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Statue of Liberty to get new staircase to improve safety

From the observation deck at the Statue of Liberty’s pedestal, tourists climb to the crown. The monument is to shut down next year to add a second staircase from the deck, speeding an exit. From the observation deck at the Statue of Liberty’s pedestal, tourists climb to the crown. The monument is to shut down next year to add a second staircase from the deck, speeding an exit. (Richard Drew/File/Associated Press)
Associated Press / August 10, 2010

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NEW YORK — The Statue of Liberty is scheduled to close in October 2011 for nine months to a year, after its 125th anniversary, to create a secondary stairwell down from the pedestal.

One narrow down staircase is currently the only escape route for tourists in an emergency. One elevator is also available.

When a smoke alarm tripped inside the statue last month, hundreds of tourists were rushed down the equivalent of about 15 flights of stairs — the same ones that firefighters would have to trudge up if the 125-year-old landmark catches fire.

National Park Service officials have closed the statue in recent years for a $20 million security upgrade, and kept the crown shut since the Sept. 11, 2001, terror attacks until last year to improve its fire safety.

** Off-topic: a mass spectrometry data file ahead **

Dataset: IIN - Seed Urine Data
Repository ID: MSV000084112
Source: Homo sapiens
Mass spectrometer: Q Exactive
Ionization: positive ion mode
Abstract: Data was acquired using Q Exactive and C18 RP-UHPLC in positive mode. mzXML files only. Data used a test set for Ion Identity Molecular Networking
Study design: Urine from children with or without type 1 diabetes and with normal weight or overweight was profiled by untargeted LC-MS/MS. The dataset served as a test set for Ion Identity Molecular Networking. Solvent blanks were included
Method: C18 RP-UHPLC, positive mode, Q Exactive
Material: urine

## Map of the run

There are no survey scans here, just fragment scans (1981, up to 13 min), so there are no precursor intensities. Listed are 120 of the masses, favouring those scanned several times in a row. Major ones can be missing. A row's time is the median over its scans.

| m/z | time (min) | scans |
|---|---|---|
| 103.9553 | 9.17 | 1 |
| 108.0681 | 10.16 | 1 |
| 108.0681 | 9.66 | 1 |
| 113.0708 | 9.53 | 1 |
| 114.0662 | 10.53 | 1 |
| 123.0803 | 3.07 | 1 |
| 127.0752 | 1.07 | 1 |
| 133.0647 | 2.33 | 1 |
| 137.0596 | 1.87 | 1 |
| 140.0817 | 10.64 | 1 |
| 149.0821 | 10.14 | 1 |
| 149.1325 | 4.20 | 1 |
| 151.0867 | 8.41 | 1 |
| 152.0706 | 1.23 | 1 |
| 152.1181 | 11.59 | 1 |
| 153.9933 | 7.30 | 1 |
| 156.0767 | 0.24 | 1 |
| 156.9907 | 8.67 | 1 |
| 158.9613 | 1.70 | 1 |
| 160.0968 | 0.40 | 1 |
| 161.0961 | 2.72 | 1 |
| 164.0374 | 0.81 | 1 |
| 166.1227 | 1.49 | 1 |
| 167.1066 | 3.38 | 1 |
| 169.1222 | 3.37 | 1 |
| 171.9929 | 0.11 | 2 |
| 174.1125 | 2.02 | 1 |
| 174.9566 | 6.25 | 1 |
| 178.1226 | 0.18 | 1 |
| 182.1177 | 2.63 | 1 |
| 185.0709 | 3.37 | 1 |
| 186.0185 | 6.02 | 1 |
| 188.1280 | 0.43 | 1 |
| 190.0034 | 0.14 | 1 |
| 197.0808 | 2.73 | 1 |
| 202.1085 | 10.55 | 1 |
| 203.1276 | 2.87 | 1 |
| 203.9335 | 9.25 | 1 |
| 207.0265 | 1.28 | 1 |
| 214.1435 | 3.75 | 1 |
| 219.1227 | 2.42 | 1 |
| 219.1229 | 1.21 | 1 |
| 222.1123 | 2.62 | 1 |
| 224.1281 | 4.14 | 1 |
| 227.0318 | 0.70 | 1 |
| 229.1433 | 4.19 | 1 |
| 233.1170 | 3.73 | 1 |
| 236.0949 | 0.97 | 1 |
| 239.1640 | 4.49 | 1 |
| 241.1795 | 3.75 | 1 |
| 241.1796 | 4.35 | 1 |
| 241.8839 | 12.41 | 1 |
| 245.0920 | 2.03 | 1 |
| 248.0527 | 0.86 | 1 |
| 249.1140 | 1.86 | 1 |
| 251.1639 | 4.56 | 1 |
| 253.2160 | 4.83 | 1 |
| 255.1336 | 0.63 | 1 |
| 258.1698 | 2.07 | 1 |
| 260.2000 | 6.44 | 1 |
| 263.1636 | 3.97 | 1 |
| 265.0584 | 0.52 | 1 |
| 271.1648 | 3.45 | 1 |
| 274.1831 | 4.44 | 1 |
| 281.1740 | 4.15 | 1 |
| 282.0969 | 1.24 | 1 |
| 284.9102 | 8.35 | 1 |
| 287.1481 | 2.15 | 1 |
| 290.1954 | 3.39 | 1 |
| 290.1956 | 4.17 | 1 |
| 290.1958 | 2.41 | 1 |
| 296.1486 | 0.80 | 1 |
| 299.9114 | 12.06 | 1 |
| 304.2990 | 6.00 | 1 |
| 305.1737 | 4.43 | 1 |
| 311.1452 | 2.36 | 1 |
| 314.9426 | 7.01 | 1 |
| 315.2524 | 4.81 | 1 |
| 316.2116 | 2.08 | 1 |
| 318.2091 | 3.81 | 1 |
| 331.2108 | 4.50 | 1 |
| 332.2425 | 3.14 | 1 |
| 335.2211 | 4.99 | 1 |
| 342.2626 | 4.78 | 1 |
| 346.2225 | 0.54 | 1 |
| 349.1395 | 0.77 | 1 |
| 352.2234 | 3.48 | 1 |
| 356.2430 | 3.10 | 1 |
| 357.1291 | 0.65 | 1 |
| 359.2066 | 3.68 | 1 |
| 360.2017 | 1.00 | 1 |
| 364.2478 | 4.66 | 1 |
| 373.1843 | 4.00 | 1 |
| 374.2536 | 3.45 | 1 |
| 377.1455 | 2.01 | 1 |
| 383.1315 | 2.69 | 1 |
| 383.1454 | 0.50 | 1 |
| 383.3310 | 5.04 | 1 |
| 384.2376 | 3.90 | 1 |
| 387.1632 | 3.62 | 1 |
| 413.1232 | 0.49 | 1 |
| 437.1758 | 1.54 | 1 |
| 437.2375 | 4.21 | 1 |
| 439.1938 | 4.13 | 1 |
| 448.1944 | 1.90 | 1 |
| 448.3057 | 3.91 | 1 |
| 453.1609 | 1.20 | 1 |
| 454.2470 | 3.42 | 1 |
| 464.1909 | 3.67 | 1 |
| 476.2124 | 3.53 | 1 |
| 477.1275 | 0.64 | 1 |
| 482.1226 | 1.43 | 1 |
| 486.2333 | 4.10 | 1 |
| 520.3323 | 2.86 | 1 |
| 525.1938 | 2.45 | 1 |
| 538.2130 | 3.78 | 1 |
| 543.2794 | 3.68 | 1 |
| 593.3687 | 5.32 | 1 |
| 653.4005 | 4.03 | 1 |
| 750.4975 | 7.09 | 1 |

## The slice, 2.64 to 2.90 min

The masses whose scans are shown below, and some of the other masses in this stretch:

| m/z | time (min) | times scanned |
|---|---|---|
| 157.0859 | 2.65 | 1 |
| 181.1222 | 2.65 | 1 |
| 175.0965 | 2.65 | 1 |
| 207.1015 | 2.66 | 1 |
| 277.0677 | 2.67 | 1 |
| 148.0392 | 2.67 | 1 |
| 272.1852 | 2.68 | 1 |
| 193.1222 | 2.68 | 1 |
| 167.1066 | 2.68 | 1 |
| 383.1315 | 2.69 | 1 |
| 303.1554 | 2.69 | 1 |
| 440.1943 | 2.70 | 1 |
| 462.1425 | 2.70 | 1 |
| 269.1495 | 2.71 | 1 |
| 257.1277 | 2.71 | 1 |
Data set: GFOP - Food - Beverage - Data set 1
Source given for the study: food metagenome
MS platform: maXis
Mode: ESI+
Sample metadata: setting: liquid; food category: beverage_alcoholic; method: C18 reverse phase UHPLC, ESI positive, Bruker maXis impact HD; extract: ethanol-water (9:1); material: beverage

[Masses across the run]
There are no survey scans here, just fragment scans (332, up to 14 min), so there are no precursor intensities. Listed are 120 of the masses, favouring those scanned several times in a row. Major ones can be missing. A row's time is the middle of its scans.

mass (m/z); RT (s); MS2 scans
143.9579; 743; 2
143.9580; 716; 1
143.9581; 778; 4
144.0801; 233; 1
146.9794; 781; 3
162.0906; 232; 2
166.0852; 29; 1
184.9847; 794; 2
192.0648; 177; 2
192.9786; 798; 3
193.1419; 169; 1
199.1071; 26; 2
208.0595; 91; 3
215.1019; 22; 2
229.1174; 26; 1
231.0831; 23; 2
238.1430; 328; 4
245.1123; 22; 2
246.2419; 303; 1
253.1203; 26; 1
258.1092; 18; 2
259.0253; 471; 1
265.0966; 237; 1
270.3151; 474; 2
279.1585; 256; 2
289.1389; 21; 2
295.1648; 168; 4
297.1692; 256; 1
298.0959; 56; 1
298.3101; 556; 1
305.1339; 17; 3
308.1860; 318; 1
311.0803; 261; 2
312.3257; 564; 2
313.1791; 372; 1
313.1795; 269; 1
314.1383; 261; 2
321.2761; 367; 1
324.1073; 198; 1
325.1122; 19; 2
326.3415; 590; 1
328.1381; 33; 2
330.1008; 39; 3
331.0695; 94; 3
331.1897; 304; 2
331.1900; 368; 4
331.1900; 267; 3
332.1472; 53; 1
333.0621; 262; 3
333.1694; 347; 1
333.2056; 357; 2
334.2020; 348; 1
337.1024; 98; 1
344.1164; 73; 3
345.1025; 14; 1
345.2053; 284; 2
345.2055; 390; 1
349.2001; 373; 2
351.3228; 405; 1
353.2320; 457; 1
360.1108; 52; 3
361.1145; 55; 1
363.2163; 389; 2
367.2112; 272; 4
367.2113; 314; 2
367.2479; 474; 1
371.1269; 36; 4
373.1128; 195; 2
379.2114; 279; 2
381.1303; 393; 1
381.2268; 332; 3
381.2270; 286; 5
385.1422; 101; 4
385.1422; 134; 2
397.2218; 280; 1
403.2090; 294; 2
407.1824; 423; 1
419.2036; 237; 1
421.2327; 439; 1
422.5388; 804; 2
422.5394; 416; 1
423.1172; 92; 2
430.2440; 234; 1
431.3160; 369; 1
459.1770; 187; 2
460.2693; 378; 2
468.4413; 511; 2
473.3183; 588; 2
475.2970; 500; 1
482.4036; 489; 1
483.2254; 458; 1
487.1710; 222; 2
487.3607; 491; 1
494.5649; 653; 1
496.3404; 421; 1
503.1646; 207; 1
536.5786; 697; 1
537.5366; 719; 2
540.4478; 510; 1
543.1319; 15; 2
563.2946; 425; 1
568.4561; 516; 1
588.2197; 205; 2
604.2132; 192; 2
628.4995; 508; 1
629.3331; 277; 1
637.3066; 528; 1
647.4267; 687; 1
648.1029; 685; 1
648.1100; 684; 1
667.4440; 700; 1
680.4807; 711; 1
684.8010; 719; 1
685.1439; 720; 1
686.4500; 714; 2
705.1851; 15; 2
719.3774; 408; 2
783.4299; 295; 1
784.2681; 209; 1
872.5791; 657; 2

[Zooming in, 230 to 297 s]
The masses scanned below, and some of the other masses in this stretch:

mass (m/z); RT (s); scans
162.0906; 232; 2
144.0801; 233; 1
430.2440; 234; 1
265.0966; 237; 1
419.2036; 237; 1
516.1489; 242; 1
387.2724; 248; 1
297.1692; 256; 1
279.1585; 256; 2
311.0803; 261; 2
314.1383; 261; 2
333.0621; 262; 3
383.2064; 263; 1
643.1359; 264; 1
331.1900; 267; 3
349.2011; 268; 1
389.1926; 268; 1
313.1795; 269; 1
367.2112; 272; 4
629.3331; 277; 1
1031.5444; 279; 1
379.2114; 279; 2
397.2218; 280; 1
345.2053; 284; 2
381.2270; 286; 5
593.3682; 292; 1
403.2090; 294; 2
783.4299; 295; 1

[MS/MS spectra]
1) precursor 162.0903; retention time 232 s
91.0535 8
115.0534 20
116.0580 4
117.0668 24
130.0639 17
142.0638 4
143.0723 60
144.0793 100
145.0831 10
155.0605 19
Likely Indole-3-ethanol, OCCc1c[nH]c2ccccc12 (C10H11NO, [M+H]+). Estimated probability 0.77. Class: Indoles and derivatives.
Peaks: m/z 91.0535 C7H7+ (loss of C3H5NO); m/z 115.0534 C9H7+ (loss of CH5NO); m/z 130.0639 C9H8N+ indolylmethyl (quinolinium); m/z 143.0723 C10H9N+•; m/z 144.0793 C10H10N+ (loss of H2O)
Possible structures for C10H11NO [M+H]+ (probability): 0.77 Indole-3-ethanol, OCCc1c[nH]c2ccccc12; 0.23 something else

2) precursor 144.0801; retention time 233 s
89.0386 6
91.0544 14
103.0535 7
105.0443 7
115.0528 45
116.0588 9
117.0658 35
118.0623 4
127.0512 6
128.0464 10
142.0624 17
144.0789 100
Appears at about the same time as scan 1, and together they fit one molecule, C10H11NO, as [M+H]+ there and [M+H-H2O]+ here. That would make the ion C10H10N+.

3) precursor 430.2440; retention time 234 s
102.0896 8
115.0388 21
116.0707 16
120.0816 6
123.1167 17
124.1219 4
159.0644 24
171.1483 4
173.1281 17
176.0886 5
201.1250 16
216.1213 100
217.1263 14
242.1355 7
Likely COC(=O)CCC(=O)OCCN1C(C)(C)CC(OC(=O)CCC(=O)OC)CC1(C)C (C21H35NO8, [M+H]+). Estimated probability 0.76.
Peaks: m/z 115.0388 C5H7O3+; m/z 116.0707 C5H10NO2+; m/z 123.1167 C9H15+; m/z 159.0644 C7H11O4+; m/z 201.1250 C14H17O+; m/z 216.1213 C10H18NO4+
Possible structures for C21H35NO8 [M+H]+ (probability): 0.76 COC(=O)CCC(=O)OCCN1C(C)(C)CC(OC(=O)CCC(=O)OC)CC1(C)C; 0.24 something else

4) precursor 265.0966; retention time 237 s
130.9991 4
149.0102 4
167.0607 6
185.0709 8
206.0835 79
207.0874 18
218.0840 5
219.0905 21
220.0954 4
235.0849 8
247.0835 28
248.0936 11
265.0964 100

“Given its age and the fact that it is a historic structure and there’s not much we can do to change it, it’s just not going to be 100 percent in line’’ with the most up-to-date safety standards, said Darren Boch, a spokesman for the National Parks Service.

Most tourists, 3,000 maximum per day, ascend the first 186 steps from the ground up to the pedestal. No more than 10 people at a time are allowed all the way up to the crown, in part so they can be quickly evacuated if necessary. To reach the top, visitors have to climb 354 stairs.

Though the statue was built in the 1800s before the days of modern fire codes, there isn’t much flammable material inside. Standing 22 stories high, it’s made from steel and copper as thick as two pennies put together. The staircases are metal. The pedestal is stone and concrete.

Elevators and electrical equipment that go up to the pedestal were built much later and are equipped with fire sensors. There are sprinklers throughout the structure. A standpipe carries water to the top.

The Fire Department keeps a tool shed at Liberty Island. But if a fire alarm sounds, firefighters travel about 20 minutes by boat from a downtown Manhattan firehouse, bringing a hose line and other equipment.

The stairwell to the observation area at the pedestal is air-conditioned, and has handrails and landings where people can rest if they need to.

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